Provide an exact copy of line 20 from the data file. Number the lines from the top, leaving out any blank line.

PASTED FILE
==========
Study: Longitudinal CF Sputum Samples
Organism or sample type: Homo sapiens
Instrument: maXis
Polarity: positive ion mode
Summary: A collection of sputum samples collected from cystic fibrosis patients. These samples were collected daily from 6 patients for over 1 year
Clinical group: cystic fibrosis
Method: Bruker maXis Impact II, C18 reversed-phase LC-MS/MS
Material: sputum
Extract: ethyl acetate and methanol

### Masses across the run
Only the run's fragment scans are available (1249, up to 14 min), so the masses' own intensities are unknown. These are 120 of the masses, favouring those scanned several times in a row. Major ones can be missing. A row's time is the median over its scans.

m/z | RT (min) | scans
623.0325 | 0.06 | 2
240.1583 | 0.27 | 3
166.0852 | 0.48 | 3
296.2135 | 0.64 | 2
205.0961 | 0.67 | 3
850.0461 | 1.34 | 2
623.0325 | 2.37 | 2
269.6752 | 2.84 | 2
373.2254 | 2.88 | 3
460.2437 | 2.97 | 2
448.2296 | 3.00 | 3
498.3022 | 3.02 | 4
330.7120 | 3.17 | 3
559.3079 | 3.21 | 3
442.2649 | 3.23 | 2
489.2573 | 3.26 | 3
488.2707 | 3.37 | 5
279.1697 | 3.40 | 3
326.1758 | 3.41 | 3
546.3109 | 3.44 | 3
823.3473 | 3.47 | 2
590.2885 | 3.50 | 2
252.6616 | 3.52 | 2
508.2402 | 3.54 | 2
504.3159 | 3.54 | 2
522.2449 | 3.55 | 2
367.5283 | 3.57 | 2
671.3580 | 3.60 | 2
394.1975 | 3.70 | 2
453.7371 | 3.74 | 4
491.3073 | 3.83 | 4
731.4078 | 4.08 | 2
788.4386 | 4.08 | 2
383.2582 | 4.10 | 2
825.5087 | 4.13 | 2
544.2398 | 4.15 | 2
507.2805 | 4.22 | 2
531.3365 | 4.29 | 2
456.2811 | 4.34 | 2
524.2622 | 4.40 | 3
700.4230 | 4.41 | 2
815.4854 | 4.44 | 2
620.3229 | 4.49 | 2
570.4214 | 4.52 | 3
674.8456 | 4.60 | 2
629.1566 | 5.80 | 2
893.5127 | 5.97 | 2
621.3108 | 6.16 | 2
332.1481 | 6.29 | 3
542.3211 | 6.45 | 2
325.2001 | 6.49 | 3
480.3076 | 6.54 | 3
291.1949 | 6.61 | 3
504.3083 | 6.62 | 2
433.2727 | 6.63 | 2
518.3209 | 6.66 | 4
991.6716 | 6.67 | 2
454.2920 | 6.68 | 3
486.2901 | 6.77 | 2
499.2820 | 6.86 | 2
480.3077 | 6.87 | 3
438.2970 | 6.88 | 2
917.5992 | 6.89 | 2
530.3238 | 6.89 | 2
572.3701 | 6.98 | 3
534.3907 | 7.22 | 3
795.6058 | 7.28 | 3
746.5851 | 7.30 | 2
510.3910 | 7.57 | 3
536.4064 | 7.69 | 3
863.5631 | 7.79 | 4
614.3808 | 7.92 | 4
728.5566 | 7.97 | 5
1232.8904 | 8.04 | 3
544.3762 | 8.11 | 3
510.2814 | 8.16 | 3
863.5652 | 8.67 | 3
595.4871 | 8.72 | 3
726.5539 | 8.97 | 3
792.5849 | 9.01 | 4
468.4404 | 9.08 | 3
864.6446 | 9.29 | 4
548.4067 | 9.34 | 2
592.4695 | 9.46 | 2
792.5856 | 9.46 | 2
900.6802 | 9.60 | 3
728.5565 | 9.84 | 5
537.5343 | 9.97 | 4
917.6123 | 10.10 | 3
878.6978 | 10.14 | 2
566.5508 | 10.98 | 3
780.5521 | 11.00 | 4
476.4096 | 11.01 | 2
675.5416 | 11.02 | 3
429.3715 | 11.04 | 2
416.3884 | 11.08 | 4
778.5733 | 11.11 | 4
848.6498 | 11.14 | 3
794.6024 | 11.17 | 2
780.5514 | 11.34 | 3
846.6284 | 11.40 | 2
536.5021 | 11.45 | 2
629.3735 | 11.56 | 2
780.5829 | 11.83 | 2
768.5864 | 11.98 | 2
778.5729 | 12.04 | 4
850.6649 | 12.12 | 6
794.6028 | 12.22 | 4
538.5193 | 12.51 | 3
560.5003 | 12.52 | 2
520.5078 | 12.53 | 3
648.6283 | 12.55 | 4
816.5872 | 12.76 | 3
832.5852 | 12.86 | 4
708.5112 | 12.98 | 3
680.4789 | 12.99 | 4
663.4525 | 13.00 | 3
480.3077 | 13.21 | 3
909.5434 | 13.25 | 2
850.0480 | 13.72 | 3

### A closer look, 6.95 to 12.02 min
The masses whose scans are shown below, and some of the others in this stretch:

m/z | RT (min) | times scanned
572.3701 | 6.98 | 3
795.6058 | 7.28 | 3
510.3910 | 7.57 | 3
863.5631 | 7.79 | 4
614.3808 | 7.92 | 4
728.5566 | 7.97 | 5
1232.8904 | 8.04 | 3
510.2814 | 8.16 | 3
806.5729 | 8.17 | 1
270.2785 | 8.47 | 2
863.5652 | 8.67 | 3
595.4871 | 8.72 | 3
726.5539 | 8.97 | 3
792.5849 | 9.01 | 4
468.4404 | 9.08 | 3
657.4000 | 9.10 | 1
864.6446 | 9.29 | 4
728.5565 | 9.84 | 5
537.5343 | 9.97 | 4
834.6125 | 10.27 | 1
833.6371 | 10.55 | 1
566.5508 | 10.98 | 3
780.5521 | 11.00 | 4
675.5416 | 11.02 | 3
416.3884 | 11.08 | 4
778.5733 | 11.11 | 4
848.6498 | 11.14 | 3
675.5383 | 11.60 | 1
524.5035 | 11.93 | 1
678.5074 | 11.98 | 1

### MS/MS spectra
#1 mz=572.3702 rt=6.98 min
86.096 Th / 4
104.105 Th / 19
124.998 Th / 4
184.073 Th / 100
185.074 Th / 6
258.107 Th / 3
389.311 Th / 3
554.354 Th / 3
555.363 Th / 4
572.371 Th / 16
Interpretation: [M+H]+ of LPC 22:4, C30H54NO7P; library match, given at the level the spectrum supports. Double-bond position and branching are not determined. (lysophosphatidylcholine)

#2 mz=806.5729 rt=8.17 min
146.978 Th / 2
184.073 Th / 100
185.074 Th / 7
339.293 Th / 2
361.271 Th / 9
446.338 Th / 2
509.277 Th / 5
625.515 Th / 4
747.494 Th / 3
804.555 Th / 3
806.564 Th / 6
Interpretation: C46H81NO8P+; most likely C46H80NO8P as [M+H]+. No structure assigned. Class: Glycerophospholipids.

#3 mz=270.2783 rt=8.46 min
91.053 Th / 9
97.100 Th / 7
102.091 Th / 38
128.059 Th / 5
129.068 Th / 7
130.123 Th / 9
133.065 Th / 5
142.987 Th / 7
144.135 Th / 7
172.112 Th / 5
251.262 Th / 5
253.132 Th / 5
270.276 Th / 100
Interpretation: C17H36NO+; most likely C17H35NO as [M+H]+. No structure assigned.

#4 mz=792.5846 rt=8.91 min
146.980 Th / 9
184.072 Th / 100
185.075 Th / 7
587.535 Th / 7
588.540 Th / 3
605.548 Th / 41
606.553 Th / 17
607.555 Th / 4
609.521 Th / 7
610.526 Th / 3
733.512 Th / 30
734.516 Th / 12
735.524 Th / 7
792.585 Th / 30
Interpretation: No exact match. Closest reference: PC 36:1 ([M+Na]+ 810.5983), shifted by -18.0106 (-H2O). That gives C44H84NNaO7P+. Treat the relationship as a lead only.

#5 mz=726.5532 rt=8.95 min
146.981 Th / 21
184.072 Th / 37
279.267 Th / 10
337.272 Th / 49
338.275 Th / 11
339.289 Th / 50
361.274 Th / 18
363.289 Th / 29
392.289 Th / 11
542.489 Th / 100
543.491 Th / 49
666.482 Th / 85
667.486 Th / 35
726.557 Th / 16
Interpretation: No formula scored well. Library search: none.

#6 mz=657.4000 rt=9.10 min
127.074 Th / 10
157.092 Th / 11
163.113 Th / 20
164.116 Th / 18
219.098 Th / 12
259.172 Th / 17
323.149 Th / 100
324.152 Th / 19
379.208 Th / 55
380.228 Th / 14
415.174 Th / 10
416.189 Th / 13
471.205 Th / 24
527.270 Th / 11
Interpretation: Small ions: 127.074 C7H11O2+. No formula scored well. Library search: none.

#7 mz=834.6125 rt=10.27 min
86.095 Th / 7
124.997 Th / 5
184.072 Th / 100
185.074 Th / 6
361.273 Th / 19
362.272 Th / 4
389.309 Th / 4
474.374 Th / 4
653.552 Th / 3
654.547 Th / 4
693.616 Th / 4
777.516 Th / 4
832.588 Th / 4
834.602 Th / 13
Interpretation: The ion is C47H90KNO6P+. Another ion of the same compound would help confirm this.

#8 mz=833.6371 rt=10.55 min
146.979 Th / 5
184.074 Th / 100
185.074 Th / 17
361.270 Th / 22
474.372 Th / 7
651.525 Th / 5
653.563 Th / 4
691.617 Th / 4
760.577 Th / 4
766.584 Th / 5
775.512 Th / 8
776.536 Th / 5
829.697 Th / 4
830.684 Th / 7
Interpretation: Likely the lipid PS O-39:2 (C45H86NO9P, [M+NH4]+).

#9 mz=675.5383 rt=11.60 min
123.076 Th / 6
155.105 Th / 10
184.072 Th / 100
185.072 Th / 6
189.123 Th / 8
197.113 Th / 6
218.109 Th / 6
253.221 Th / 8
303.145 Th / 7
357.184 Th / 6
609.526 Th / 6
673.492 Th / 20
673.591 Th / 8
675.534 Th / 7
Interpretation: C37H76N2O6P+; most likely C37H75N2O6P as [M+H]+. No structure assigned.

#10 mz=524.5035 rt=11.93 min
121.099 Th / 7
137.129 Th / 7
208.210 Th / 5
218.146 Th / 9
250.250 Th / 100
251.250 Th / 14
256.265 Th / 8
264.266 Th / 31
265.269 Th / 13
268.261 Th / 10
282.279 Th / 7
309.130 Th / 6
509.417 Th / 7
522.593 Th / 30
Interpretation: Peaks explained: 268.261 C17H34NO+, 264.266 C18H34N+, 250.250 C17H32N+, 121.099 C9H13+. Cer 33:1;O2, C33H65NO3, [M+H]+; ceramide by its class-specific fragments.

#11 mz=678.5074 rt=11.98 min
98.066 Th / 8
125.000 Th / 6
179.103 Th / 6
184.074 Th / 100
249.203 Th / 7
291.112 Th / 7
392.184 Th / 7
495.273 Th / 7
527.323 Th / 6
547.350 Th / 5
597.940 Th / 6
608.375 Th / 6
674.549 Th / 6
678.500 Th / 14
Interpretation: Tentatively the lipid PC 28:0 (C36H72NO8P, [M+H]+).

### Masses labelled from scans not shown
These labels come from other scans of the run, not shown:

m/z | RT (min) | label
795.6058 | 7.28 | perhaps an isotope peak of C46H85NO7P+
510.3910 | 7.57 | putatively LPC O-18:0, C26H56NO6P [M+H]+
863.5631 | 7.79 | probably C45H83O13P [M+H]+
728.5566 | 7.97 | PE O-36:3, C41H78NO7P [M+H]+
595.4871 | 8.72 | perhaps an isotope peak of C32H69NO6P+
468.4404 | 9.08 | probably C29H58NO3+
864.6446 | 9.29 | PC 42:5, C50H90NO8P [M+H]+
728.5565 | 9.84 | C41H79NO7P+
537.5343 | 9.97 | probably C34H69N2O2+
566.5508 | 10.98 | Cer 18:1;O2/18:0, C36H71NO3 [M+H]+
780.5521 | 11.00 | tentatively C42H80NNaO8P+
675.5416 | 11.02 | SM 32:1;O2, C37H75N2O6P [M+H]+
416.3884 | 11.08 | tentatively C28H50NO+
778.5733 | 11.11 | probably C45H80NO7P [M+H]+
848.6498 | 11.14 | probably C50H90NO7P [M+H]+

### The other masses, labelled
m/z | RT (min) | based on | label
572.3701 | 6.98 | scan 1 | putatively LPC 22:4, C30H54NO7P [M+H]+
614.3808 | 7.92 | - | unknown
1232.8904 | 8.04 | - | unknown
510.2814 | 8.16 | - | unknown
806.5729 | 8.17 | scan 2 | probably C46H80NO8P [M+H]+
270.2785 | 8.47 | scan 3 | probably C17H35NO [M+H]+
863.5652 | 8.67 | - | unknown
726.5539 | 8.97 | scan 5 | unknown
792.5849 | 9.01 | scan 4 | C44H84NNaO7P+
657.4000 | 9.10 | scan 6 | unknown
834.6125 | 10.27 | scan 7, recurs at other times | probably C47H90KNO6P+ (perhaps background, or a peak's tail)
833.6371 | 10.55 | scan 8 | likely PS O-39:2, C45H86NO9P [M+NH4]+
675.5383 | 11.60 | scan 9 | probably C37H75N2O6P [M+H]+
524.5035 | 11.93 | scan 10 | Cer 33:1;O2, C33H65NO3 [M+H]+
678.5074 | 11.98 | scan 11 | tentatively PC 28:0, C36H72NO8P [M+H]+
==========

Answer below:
269.6752 | 2.84 | 2